Dale Walksler bends over the 1909 Harley-Davidson and presses his mouth to the gas tank opening, then exhales forcefully to push gas from the tank into the carburetor. It’s the kiss of life, the resuscitation of a machine that hasn’t been started in decades. But knowing even a little about Walksler’s love of these old machines, it’s unclear who is giving life to whom.
On this Friday afternoon at his world-class motorcycle museum in Maggie Valley, Wheels Through Time, Walksler is filming the latest installment of “Dale’s Channel,” a subscription-based, national program in which he highlights his antique motorcycles – and often gets them up and running. “Not in a million years” did Walksler expect this rare machine to show up in his cavernous, 38,000-square-foot museum, home to several hundred rare and antique American bikes. But “a happy trade” with a West Coast friend brought the gray, single-cylinder beauty to Walksler’s business.
Before the shoot, Walksler tells a reporter he’s sick of talking about himself and his “passion for motorcycles” and he suggests the journalist watch the film crew chronicle his latest two-wheel intervention. Once the cameras are rolling and Walksler starts talking about the bike and diagnosing its problems, it doesn’t take long for that passion to surface. He has to cover the basics first – gassing it up and checking and then adding a bit of oil. These old bikes only need about two ounces. The kick-start on this bike is a set of pedals, and Walksler mounts up and gives it a few turns. It doesn’t start, and the piston seems a bit sluggish. A little brake cleaner down the motor’s gullet frees it up some.
Yes, it’s brake cleaner, or as Walksler cracks, “Anything that goes boom!”
The old Champion X sparkplug displays a spark, but the machine still won’t start, despite Walksler’s furious pedaling. “Not encouraging,” Walksler says, adding a mild epithet, as the crowd of about 40 people gathered laughs. “If I wanted patients, I would’ve been a doctor.”
Those life-giving sparks were fleeting, and Walksler determines the plug has a crack in it. He has to swap it out.
Still won’t start. Might be a timing issue, he surmises. A spring pump that moves fuel through the motor on the decompression stroke isn’t working right, and Walksler removes a small cap off the bottom of the machine and has an assistant grind a miniscule part off to free it up.
No dice. He sends it back for another fine grinding. He pedals vigorously again. Nothing.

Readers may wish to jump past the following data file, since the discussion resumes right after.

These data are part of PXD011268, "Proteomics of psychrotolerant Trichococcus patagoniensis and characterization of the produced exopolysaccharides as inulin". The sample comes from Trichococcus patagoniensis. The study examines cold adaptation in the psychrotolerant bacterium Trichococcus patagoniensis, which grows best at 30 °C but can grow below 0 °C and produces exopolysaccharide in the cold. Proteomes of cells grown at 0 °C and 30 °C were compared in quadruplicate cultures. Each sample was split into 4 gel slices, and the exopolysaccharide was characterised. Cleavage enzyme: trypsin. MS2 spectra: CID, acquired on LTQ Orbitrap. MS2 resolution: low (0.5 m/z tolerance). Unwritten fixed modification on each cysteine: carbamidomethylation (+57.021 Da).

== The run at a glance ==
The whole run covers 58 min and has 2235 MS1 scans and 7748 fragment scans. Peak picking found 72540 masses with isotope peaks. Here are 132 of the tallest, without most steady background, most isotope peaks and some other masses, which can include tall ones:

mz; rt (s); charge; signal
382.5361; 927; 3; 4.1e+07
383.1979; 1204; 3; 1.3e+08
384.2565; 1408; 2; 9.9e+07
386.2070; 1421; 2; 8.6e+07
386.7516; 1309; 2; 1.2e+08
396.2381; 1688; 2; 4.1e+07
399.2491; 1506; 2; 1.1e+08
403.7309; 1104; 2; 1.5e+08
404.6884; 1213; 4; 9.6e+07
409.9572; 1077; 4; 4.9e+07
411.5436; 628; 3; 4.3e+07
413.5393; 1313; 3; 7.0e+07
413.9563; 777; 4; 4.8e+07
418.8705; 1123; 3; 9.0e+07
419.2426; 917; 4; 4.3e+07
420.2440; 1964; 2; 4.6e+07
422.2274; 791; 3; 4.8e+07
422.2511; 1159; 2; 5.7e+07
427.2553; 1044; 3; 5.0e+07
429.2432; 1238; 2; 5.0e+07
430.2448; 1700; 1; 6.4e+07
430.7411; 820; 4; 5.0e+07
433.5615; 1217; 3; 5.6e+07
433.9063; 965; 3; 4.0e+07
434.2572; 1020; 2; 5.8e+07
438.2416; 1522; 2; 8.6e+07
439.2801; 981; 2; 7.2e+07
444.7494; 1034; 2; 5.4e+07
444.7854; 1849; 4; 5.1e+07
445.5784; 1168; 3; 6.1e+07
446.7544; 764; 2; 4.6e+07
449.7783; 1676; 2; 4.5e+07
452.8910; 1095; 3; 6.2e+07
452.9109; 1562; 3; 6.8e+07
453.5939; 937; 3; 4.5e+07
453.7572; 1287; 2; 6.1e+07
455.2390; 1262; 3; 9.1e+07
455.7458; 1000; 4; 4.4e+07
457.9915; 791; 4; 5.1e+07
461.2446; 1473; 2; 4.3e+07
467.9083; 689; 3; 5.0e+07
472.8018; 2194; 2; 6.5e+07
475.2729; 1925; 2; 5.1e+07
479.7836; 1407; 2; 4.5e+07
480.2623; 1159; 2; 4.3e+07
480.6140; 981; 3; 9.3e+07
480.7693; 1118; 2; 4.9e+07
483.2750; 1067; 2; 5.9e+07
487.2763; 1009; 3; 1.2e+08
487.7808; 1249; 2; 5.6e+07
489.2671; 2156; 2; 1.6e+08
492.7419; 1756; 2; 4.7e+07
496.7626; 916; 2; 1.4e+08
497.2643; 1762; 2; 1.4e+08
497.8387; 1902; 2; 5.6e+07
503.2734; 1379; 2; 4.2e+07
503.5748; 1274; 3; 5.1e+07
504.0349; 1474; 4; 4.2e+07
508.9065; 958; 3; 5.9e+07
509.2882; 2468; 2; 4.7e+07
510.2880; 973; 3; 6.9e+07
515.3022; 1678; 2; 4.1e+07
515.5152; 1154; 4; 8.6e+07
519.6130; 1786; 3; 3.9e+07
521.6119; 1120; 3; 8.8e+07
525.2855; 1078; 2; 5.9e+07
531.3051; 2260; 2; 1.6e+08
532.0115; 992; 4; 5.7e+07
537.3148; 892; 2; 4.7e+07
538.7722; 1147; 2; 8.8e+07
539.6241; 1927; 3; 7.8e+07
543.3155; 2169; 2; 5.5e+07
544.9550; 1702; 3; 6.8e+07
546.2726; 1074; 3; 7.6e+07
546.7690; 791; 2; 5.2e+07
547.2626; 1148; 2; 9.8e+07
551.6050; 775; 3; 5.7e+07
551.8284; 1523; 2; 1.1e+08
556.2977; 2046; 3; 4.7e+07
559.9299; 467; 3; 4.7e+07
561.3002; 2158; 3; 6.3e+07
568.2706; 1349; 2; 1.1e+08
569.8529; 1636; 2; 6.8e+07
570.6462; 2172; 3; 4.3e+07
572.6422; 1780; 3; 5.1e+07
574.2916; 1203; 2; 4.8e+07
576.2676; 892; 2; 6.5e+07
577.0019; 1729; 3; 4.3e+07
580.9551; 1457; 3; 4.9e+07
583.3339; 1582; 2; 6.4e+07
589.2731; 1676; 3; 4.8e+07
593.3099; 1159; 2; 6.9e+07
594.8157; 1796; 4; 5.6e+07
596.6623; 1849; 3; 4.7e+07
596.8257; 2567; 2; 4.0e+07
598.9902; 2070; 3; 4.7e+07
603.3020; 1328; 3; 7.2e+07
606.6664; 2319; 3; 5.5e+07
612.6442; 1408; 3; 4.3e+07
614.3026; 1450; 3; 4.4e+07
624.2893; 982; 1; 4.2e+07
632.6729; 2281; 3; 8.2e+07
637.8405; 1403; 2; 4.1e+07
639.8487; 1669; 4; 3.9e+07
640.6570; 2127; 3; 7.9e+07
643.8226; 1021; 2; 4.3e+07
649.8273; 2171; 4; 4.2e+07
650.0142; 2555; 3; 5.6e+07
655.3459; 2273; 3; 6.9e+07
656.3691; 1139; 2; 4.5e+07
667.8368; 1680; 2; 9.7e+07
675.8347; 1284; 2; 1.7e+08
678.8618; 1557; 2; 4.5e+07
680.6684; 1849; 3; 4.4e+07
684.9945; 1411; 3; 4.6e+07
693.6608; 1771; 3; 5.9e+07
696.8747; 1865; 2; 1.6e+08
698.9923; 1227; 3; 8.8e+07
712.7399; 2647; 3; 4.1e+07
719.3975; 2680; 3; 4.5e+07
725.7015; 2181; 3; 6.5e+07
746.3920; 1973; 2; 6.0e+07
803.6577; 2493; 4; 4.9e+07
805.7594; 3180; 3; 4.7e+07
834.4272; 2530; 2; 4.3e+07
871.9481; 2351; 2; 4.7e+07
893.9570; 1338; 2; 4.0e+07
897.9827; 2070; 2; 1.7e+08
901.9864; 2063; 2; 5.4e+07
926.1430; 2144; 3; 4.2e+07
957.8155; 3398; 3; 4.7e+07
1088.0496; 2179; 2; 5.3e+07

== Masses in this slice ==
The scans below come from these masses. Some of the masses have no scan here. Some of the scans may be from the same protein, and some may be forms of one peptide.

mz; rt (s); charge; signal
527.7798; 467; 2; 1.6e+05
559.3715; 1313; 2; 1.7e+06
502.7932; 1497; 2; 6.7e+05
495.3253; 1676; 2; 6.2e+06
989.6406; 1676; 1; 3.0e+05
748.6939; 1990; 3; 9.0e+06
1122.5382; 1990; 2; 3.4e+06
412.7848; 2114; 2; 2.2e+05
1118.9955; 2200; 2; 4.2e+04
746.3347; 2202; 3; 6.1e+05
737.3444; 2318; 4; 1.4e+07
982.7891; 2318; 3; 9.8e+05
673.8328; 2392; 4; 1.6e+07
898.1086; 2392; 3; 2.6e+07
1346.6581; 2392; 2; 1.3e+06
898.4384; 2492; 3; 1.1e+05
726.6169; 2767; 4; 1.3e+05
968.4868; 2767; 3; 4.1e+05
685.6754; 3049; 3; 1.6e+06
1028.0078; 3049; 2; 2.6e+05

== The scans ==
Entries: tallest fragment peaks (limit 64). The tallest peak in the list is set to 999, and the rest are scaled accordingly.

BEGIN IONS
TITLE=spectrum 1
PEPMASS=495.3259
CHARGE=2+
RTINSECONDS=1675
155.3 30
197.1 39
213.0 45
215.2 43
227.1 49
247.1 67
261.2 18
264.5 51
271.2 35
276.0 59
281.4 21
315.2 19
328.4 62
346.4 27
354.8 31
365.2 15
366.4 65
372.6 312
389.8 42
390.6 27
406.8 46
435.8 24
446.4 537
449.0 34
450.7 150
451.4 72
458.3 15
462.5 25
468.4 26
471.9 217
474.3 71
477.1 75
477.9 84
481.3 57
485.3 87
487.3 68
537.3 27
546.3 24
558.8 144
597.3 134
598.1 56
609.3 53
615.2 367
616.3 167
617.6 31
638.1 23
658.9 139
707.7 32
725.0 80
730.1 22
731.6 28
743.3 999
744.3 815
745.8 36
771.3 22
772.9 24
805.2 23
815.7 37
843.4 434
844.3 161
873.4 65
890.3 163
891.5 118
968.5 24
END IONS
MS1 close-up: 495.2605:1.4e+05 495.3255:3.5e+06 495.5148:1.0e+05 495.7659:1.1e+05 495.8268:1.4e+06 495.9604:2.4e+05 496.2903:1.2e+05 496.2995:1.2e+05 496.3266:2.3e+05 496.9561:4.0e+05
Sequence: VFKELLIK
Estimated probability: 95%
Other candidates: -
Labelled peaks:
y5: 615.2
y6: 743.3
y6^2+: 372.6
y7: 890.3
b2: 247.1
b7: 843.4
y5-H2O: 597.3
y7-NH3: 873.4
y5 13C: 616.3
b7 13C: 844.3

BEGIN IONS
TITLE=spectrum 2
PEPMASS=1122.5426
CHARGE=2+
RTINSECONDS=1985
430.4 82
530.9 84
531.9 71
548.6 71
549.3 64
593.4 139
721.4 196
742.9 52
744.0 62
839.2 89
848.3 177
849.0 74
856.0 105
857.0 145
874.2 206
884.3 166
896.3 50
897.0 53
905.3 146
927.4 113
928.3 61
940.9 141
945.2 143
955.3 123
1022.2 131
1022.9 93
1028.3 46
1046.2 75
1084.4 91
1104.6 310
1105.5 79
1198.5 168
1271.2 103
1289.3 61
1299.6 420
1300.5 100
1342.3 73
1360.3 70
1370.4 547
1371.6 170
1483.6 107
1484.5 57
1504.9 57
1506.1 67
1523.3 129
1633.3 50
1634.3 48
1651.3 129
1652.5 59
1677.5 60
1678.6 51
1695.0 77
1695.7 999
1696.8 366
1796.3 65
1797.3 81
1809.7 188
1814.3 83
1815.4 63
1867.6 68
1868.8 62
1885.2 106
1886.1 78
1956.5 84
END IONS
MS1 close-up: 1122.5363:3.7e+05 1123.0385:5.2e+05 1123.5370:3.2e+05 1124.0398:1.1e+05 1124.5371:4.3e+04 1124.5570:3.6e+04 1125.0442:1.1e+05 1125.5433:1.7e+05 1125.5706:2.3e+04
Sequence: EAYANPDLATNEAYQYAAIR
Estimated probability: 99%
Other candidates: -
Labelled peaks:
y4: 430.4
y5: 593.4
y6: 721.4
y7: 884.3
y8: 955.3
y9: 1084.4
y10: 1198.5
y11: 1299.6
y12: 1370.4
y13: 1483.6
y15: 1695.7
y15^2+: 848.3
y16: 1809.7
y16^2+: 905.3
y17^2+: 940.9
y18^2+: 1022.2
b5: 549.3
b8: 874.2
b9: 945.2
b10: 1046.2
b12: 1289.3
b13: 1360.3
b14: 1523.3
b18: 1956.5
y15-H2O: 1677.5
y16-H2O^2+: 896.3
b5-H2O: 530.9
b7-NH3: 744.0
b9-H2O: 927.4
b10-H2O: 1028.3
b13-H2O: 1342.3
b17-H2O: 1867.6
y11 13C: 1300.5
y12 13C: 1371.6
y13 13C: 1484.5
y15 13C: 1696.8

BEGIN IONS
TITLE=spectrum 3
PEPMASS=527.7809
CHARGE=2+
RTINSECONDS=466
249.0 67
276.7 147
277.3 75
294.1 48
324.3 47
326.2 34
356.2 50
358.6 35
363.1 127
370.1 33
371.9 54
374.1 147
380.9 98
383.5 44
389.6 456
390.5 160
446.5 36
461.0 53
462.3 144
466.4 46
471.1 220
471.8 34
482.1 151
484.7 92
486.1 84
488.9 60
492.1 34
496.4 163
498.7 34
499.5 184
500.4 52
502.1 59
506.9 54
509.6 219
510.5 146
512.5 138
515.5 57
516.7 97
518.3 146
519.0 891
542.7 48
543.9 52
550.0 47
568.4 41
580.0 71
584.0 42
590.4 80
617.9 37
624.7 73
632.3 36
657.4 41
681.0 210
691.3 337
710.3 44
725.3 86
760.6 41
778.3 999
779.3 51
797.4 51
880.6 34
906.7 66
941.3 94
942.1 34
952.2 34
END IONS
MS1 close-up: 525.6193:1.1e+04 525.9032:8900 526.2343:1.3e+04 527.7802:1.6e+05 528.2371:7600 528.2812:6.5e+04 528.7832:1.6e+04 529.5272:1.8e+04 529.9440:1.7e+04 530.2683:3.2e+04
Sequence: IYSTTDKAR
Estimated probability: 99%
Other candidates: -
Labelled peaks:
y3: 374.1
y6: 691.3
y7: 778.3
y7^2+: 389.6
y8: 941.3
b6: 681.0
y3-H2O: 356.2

Mind you this is live, and an audience has big expectations. They want to hear that familiar Harley roar.
The bike probably hasn’t been started since the 1950s, Walksler says, but it’s a major point of pride to him that every motorcycle at Wheels Through Times runs, and many of them are pushing a century or even more. The owner personally fires bikes up while walking the floor, much to the delight of patrons.
So the doctor has more work to do. He orders up a new spark plug wire from the assistant and puts it on. The old bike has a spark again, good fuel and oil, a working carb, a new spark plug wire, solid compression and decompression. Again, Walksler works the pedals like he’s on the Tour de France.
And this time it comes alive, the single cylinder offering up an early version of that Harley rumble. The crowd can’t help but cheer and clap. Walksler works the throttle for a few seconds, the sinews of his arms twitching as he lets the machine gobble down some 110-octane fuel. Then, like a proud papa, he wipes away a tear. “That’s a pretty emotional thing for me,” Walksler says. He talks about 1909, when the bike was built, how the four founders of Harley-Davidson built it by hand, painstakingly and with obvious devotion. They didn’t build many in ’09, yet Walksler has one – and it runs, oh so gloriously.
“You want to hear it again?” he says to the crowd, getting the obvious answer, then mounting the pedals. “I can’t stand it.” He fires it up again, basking in that sound. This model had a “town and country” feature on it that allows the rider to work a control arm that dampens the muffler sound for city riding, Walksler explains, smiling and looking at peace.
Why talk about your passion for motorcycles for the millionth time when you demonstrate it every week at your shop?
Walksler notes that he’s spent 700 straight Sundays at the museum he built up from scouring barns, garages, personal collections and defunct dealerships for rare models, which include a 1909 Pierce once owned by Steve McQueen, one of Evel Knievel’s red, white and blue jump bikes, and a mysterious 1916 Traub, in mint condition and found stored behind a wall in a Chicago residence in 1967.
Walksler rebuilt his first Harley as a teenager, and he was a goner. He was a Harley dealer for years, picking up some rare bikes along the way, as well as some fantastic vintage cars also on display at Wheels Through Time, which brings 135,000 visitors annually to this small town in the Great Smokies. One of those visitors, Christy Elliott-Gonzalez of Louisville, Kentucky, hits the nail on the head – both in describing Walksler’s efforts to get the 1909 running, and in unwittingly describing the man’s life-long devotion to bikes. “Perseverance,” she says. “It gives an example of how you can only get what you want if you keep on trying.”